#1 — Dividends are not “free money” they come at the expense of capital gains.

Rational investors care about one thing; total return on investment.

Total returns for stock market investors = capital gains + dividends — investment fees & taxes

Capital gains occur when the share price of the stocks you own increases. The more dividends stocks pay, the less they have to reinvest in the business and grow your unrealized capital gains.

Dividends are tax-inefficient — you pay taxes on them every year, even in years you don’t need the dividend income.
Focusing exclusively on dividends reduces your diversification — nearly 40% of global stocks do not pay a dividend.
#2 — Realized capital gains are income too

If you want to buy a $500 TV, it doesn’t matter if you get paid $500 in dividends or sell $500 worth of shares. Income is income. This is a fact dividend investors choose to ignore.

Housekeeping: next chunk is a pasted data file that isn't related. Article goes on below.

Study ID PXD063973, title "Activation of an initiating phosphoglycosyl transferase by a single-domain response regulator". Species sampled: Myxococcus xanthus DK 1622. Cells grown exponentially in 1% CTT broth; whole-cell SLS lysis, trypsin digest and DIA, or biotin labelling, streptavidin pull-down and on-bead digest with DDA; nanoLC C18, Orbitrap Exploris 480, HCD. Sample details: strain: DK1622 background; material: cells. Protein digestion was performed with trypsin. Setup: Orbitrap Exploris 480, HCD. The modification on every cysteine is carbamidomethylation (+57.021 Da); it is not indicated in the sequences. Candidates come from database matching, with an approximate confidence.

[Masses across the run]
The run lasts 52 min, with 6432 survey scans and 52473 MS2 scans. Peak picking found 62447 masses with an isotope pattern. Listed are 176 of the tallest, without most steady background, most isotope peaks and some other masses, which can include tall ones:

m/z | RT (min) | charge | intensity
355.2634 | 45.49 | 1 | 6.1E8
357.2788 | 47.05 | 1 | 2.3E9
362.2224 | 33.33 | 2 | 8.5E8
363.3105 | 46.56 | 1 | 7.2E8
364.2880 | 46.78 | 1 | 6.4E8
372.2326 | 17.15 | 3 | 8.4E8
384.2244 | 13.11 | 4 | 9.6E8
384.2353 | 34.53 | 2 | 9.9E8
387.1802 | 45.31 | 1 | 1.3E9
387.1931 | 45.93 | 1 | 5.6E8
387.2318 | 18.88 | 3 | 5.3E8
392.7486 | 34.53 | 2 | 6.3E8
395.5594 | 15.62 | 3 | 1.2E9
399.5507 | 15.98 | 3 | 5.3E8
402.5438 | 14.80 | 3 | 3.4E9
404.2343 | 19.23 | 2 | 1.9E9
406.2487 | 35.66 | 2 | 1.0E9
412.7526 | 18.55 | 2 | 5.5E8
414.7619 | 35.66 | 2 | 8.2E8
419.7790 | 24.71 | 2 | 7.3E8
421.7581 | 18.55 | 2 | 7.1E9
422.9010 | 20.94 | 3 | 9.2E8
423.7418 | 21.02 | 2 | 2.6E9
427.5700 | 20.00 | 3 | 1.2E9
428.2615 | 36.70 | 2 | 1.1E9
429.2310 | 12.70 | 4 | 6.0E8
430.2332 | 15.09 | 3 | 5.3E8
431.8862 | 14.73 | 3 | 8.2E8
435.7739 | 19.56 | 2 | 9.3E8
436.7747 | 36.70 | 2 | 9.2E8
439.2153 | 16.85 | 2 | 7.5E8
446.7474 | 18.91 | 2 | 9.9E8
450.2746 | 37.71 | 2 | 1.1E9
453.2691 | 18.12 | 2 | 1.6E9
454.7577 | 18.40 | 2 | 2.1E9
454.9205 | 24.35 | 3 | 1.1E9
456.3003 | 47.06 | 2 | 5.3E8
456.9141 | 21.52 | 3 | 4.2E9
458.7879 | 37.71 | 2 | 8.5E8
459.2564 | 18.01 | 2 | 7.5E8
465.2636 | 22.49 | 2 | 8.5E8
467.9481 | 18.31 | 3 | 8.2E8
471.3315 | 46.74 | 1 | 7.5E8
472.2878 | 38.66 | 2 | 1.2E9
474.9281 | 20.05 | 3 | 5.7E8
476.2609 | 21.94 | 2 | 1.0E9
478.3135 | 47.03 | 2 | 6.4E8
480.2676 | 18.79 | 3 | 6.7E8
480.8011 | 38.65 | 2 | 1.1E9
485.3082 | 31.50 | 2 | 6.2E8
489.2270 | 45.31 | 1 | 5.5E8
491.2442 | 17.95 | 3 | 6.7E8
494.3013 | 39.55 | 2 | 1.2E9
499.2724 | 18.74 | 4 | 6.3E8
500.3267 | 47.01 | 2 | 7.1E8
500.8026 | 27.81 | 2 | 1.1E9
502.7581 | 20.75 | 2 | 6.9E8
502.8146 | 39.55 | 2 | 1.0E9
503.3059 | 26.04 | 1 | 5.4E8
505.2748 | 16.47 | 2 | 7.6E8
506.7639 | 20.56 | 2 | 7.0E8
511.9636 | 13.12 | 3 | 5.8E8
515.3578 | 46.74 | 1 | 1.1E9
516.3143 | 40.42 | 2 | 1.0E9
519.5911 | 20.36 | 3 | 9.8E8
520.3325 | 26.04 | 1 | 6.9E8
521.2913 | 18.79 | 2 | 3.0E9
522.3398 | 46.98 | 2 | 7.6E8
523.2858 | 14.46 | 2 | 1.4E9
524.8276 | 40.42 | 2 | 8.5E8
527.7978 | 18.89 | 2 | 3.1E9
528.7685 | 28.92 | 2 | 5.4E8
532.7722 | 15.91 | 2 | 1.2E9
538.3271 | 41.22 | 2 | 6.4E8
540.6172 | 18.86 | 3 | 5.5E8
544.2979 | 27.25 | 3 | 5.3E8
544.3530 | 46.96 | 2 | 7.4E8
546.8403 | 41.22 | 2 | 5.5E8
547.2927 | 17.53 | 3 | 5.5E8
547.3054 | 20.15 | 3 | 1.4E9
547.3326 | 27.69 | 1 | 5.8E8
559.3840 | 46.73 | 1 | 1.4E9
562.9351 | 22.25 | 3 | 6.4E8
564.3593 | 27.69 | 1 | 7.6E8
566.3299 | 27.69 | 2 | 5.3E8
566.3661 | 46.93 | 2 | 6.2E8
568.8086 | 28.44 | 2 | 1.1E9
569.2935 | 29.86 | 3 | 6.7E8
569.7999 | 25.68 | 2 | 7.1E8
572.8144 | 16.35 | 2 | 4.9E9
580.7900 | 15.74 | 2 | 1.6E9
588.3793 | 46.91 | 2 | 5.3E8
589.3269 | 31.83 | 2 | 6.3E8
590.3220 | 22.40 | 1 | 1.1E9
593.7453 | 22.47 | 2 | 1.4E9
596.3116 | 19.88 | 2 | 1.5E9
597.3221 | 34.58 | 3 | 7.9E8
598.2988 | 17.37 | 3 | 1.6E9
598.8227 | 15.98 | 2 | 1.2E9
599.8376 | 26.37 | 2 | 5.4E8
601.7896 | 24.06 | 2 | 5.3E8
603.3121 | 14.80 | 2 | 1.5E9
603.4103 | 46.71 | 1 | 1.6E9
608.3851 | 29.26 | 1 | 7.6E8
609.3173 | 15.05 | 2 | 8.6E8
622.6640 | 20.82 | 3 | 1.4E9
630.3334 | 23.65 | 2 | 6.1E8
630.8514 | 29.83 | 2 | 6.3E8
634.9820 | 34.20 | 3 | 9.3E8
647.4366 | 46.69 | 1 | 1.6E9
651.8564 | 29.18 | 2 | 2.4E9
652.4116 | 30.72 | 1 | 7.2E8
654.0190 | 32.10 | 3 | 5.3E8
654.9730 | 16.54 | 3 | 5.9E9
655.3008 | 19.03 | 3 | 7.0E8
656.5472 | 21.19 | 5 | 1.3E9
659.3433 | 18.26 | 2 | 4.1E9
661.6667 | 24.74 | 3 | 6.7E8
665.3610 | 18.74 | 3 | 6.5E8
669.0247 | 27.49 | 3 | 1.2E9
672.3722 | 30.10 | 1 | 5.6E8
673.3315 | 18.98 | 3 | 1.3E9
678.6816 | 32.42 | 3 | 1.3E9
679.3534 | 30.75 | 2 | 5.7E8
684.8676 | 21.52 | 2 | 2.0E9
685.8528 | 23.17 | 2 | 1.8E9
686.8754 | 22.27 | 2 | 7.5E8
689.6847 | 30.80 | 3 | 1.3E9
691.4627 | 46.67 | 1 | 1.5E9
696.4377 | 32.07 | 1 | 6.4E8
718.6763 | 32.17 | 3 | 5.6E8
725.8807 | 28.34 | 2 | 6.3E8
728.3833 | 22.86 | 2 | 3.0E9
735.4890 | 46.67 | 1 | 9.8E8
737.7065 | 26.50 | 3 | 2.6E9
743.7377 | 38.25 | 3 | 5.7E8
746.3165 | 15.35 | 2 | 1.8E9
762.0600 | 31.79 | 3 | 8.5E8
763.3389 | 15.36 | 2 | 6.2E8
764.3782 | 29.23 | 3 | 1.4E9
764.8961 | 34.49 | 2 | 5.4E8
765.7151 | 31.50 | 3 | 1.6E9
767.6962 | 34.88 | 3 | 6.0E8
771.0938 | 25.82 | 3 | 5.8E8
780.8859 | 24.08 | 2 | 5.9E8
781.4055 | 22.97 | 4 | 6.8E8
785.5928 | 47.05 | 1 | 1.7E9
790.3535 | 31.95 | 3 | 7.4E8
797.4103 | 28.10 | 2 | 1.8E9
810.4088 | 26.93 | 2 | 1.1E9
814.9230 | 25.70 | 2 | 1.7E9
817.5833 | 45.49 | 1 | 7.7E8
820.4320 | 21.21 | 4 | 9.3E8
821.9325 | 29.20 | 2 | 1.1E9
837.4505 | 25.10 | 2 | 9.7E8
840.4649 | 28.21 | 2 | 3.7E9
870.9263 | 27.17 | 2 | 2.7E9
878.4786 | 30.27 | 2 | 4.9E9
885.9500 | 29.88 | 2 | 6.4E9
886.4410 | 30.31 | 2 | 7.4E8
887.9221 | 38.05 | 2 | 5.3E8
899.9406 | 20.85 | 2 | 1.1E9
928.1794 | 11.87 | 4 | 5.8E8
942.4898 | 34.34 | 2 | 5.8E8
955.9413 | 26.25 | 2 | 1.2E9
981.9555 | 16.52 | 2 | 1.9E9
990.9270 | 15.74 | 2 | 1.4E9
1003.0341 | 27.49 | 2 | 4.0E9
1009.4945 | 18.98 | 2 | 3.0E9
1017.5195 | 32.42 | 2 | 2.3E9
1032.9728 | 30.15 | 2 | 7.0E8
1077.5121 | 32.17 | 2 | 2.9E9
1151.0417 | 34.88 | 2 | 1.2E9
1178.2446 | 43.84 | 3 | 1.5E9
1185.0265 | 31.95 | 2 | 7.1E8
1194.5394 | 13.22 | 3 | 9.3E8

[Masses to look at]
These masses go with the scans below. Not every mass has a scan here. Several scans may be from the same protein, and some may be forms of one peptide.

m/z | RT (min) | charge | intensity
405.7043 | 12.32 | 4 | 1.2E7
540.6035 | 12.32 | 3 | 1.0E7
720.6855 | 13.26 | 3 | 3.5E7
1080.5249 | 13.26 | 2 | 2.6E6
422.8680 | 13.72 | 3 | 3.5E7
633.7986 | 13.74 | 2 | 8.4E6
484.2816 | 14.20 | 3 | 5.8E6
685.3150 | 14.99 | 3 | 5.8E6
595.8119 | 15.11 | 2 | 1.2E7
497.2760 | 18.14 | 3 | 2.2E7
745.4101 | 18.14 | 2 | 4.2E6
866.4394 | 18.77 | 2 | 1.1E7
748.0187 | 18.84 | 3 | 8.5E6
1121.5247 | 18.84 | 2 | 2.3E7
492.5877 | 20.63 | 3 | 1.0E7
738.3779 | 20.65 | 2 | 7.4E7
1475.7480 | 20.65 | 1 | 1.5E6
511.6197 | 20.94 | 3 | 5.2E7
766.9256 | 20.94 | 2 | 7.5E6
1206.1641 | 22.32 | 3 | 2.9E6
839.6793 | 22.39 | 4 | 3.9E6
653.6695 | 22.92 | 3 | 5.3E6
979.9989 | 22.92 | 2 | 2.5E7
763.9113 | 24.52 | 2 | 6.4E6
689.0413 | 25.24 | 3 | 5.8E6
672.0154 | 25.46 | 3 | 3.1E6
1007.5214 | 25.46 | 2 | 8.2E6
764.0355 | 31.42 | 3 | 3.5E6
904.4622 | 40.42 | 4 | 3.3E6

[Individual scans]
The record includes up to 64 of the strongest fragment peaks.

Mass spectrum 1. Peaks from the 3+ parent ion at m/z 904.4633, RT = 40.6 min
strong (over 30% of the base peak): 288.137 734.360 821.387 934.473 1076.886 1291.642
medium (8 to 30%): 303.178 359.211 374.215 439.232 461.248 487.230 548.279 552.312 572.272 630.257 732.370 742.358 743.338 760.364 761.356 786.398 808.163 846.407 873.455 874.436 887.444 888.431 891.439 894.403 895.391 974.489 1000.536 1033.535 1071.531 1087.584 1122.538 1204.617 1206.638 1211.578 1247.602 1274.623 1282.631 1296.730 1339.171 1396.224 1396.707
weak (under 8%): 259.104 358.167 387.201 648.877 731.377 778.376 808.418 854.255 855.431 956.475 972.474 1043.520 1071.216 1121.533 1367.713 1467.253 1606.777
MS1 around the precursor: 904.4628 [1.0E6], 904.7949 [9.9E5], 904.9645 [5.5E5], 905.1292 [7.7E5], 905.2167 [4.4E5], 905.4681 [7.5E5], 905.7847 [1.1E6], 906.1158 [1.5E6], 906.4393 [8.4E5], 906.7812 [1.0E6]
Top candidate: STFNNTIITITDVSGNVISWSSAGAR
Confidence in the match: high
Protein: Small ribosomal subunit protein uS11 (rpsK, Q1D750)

Read also: the nine levels of financial freedom you should aim for

#4 — Stocks always bounce back

In chapter 35 of The Rational Investor, I talk about why long-term rational investors who have a globally diversified portfolio of index funds should not live in constant fear of a market crash.

Why?

Because market crashes — a 50% decline in value — are often followed by sharp rebounds.

A 2018 paper written by William Goetzmann titled “Negative Bubbles: What Happens After A Crash?” examined over 1,000 stock market crashes across 100 different stock markets from 1692–2015.

In the year following a crash, stock markets were twice as likely to provide a positive 25% return than they were a negative 25% return.

Stock markets tend to bounce back after a crash.

This is not true for individual stocks!

I repeat: sometimes individual stocks crash and never recover!

While it is rare that you would lose “all” of your money picking stocks, you will likely lose “most” of your money.

A study conducted by J.P. Morgan looked at all publicly traded stocks in the U.S dating back to 1980. 40% of the 13,000 stocks in the study declined by more than 70% from their peak value and never recovered.

Friends don’t let friends pick stocks.

CONTRIBUTED BY Ben Le Fort